• Canary control plane migration: In this strategy, you provision managed Anthos Service Mesh on the same cluster in which you currently have in-cluster Anthos Service Mesh installed.
  • Canary cluster migration: In this strategy, you create a new cluster and then provision managed Anthos Service Mesh on it.

In this tutorial, you will walk through the canary cluster migration strategy.

Costs

This tutorial uses the following billable components of Google Cloud:

When you finish this tutorial, you can avoid ongoing costs by deleting the resources you created. For more information, see Clean up.

Before you begin

  1. Sign in to your Google Cloud account. If you're new to Google Cloud, create an account to evaluate how our products perform in real-world scenarios. New customers also get $300 in free credits to run, test, and deploy workloads.
  2. In the Google Cloud console, on the project selector page, select or create a Google Cloud project.

    Go to project selector

  3. Make sure that billing is enabled for your Cloud project. Learn how to check if billing is enabled on a project.

  4. Enable the required APIs.

    Enable the APIs

  5. In the Google Cloud console, on the project selector page, select or create a Google Cloud project.

    Go to project selector

  6. Make sure that billing is enabled for your Cloud project. Learn how to check if billing is enabled on a project.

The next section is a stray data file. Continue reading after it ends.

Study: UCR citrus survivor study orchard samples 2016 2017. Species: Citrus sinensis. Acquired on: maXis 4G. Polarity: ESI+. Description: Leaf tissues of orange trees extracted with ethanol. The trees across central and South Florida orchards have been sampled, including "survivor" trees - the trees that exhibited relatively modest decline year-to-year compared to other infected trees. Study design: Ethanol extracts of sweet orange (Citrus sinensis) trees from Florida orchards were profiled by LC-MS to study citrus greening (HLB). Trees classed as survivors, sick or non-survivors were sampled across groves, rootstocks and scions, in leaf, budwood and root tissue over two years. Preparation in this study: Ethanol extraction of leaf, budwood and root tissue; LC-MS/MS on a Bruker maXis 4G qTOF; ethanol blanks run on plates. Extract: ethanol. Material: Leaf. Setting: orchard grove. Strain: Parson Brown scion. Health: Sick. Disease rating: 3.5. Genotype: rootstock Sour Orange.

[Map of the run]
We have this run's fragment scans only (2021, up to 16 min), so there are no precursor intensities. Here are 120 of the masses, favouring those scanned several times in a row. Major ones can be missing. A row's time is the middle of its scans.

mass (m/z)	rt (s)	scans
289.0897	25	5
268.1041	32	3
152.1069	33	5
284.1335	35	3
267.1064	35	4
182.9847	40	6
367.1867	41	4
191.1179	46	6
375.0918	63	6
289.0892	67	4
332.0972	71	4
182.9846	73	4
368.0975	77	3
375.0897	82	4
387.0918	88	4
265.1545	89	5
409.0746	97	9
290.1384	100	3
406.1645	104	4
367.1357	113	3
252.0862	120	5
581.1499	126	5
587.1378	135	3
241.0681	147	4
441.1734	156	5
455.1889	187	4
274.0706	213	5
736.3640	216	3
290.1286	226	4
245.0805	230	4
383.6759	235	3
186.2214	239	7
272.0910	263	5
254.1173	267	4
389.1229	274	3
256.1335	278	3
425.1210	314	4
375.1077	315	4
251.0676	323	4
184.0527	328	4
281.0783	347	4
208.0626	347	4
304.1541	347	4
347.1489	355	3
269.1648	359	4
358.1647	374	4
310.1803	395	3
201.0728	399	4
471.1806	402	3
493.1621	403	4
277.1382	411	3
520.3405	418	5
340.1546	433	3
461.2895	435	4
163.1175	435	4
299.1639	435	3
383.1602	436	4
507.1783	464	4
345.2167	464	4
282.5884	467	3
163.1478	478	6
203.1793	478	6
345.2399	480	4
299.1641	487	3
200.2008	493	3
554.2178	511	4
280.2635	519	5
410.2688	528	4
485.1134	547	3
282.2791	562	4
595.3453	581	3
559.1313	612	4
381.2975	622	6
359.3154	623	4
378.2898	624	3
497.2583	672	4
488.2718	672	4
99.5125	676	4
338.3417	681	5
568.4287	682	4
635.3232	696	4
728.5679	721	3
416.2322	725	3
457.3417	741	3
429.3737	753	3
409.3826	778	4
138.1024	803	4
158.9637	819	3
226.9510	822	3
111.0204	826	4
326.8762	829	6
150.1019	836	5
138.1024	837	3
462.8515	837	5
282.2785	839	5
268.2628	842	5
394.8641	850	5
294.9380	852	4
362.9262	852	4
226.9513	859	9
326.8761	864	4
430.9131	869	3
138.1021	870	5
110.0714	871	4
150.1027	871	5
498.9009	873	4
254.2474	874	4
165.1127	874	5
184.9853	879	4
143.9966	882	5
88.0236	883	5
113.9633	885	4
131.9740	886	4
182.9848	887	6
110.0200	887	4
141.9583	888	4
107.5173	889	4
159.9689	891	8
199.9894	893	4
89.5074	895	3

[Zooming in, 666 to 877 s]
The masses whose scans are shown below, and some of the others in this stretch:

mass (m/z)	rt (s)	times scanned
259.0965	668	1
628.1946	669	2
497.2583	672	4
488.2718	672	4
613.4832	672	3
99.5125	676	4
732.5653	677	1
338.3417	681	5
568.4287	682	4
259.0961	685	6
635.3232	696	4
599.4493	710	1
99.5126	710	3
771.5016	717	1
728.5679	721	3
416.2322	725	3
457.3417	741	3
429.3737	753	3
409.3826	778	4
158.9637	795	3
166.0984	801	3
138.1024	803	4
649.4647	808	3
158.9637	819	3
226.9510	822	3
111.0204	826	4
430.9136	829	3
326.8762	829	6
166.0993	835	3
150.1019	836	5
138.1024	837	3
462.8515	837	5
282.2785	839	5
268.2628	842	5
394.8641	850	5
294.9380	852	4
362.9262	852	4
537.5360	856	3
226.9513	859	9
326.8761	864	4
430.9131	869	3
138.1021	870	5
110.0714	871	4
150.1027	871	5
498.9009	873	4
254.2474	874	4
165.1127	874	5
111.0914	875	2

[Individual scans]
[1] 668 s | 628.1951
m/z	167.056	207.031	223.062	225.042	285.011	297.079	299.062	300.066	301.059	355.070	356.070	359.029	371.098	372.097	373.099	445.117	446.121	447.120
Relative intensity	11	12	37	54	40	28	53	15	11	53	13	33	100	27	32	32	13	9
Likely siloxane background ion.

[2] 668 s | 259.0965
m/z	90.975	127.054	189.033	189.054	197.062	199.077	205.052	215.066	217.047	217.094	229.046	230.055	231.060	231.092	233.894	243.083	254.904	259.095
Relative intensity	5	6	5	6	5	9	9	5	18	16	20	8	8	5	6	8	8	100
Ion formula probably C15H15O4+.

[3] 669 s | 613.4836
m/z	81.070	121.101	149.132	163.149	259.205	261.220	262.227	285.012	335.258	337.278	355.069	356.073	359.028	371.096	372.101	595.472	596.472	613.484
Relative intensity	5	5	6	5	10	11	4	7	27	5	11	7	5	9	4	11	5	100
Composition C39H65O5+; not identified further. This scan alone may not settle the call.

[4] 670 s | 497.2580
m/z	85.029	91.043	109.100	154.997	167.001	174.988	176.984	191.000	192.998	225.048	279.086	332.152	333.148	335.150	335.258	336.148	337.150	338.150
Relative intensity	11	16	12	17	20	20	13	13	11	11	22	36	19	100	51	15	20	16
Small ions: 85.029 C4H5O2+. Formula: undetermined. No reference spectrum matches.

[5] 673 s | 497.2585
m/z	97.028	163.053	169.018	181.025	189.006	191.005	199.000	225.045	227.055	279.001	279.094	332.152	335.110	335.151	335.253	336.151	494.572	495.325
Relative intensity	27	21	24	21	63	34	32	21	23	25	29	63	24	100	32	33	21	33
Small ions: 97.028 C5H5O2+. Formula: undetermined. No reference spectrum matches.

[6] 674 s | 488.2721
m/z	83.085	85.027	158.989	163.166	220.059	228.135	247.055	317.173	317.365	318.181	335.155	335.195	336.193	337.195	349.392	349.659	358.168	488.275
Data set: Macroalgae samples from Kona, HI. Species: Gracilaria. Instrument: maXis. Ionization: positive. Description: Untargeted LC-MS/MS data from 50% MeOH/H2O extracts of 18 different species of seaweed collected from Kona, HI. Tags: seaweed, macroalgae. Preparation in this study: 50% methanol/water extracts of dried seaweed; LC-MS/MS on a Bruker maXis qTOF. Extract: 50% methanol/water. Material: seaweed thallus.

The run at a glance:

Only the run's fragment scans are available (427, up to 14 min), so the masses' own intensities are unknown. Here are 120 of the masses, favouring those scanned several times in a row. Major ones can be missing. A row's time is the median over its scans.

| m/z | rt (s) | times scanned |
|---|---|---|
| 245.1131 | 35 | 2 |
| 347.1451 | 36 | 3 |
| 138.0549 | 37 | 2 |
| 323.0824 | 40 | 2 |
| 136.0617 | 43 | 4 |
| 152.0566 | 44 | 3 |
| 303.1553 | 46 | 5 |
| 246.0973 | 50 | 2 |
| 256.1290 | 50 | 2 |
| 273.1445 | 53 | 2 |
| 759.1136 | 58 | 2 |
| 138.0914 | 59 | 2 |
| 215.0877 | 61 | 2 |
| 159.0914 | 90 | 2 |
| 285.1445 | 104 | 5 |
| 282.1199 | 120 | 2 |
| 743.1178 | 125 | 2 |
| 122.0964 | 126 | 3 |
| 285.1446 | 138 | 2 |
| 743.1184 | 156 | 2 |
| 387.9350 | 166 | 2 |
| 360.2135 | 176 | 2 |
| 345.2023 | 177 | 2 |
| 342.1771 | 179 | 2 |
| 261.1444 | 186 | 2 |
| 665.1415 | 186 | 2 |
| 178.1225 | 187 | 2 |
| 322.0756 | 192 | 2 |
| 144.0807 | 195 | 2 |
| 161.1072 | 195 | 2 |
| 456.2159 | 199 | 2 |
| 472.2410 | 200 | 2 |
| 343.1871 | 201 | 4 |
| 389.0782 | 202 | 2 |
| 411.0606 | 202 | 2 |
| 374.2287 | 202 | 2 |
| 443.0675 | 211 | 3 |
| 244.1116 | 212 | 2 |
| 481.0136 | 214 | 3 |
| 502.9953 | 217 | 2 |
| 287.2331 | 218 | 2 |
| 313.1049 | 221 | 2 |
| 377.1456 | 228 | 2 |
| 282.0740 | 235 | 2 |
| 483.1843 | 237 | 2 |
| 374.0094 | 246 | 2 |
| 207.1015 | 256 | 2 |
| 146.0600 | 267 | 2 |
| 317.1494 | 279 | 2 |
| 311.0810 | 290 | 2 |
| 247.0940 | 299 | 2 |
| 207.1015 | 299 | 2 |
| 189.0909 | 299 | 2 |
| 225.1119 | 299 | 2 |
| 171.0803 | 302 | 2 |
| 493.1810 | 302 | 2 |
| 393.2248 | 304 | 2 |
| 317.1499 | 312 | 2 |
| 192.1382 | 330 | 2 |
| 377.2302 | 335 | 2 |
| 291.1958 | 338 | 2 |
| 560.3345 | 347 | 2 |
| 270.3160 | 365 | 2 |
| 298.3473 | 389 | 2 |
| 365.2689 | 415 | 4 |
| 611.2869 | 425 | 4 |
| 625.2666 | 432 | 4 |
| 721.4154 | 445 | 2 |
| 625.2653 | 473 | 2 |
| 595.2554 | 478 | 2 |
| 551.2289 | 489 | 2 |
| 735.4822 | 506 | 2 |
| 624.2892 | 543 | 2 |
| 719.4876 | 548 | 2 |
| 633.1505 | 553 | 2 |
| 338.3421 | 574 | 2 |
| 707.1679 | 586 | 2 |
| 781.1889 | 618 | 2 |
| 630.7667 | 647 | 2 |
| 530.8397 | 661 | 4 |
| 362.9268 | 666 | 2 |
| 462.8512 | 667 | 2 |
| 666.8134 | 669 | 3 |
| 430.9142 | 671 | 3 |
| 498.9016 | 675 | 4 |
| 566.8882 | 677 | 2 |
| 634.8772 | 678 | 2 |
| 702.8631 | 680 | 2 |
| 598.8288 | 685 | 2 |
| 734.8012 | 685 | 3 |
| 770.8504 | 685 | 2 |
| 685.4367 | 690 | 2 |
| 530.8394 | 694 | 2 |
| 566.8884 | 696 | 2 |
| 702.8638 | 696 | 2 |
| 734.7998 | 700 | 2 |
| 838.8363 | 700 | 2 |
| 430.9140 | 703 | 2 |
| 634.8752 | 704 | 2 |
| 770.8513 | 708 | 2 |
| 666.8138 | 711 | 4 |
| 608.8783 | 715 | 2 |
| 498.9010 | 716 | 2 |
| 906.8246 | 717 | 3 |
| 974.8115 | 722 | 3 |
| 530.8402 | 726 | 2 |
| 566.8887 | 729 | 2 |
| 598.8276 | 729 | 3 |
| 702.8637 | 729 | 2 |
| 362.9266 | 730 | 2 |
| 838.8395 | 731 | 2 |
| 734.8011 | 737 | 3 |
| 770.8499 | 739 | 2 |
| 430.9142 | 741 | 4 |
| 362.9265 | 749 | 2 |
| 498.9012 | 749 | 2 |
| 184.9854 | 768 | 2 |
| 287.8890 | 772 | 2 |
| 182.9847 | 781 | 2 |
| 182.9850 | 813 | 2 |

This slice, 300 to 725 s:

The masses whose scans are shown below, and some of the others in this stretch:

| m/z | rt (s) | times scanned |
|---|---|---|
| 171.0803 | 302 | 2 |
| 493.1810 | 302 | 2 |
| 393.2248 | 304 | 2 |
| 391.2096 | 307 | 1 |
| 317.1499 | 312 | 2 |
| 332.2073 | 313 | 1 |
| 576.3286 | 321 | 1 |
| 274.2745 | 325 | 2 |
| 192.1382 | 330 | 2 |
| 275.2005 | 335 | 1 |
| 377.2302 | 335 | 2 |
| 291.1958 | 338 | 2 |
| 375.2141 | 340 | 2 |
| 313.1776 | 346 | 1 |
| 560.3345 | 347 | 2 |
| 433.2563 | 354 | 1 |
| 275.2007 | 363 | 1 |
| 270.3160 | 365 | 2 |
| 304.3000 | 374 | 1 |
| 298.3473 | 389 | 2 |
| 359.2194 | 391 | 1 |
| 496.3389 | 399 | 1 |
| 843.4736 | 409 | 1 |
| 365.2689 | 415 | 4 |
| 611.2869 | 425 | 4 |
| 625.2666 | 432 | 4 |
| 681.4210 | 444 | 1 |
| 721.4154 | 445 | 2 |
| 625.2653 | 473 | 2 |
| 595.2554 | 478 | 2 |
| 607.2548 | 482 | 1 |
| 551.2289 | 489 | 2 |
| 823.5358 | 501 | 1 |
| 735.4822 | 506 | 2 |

7. Enable the required APIs.

    Enable the APIs

Launch Cloud Shell

In this tutorial you will use Cloud Shell, which is a shell environment hosted on Google Cloud that lets you manage your Google Cloud resources.

Cloud Shell comes preinstalled with the Google Cloud CLI, kubectl, and istioctl command-line tools. The gcloud CLI provides the primary CLI for Google Cloud.

Open a Cloud Shell session from the upper-right corner of this page, click and then click Acknowledge. A Cloud Shell session opens inside a frame lower on the page. Complete the following commands in that Cloud Shell session.

Download sample code

Clone the git repositories containing the Kubernetes and Istio resources you will use:

  git clone https://github.com/GoogleCloudPlatform/anthos-service-mesh-samples.git
  git clone https://github.com/GoogleCloudPlatform/microservices-demo.git

Set up the cluster with in-cluster Anthos Service Mesh

Create the cluster and install in-cluster Anthos Service Mesh

In the section, you create your cluster that uses in-cluster Anthos Service Mesh. In practice, this would be the cluster(s) that you are already using.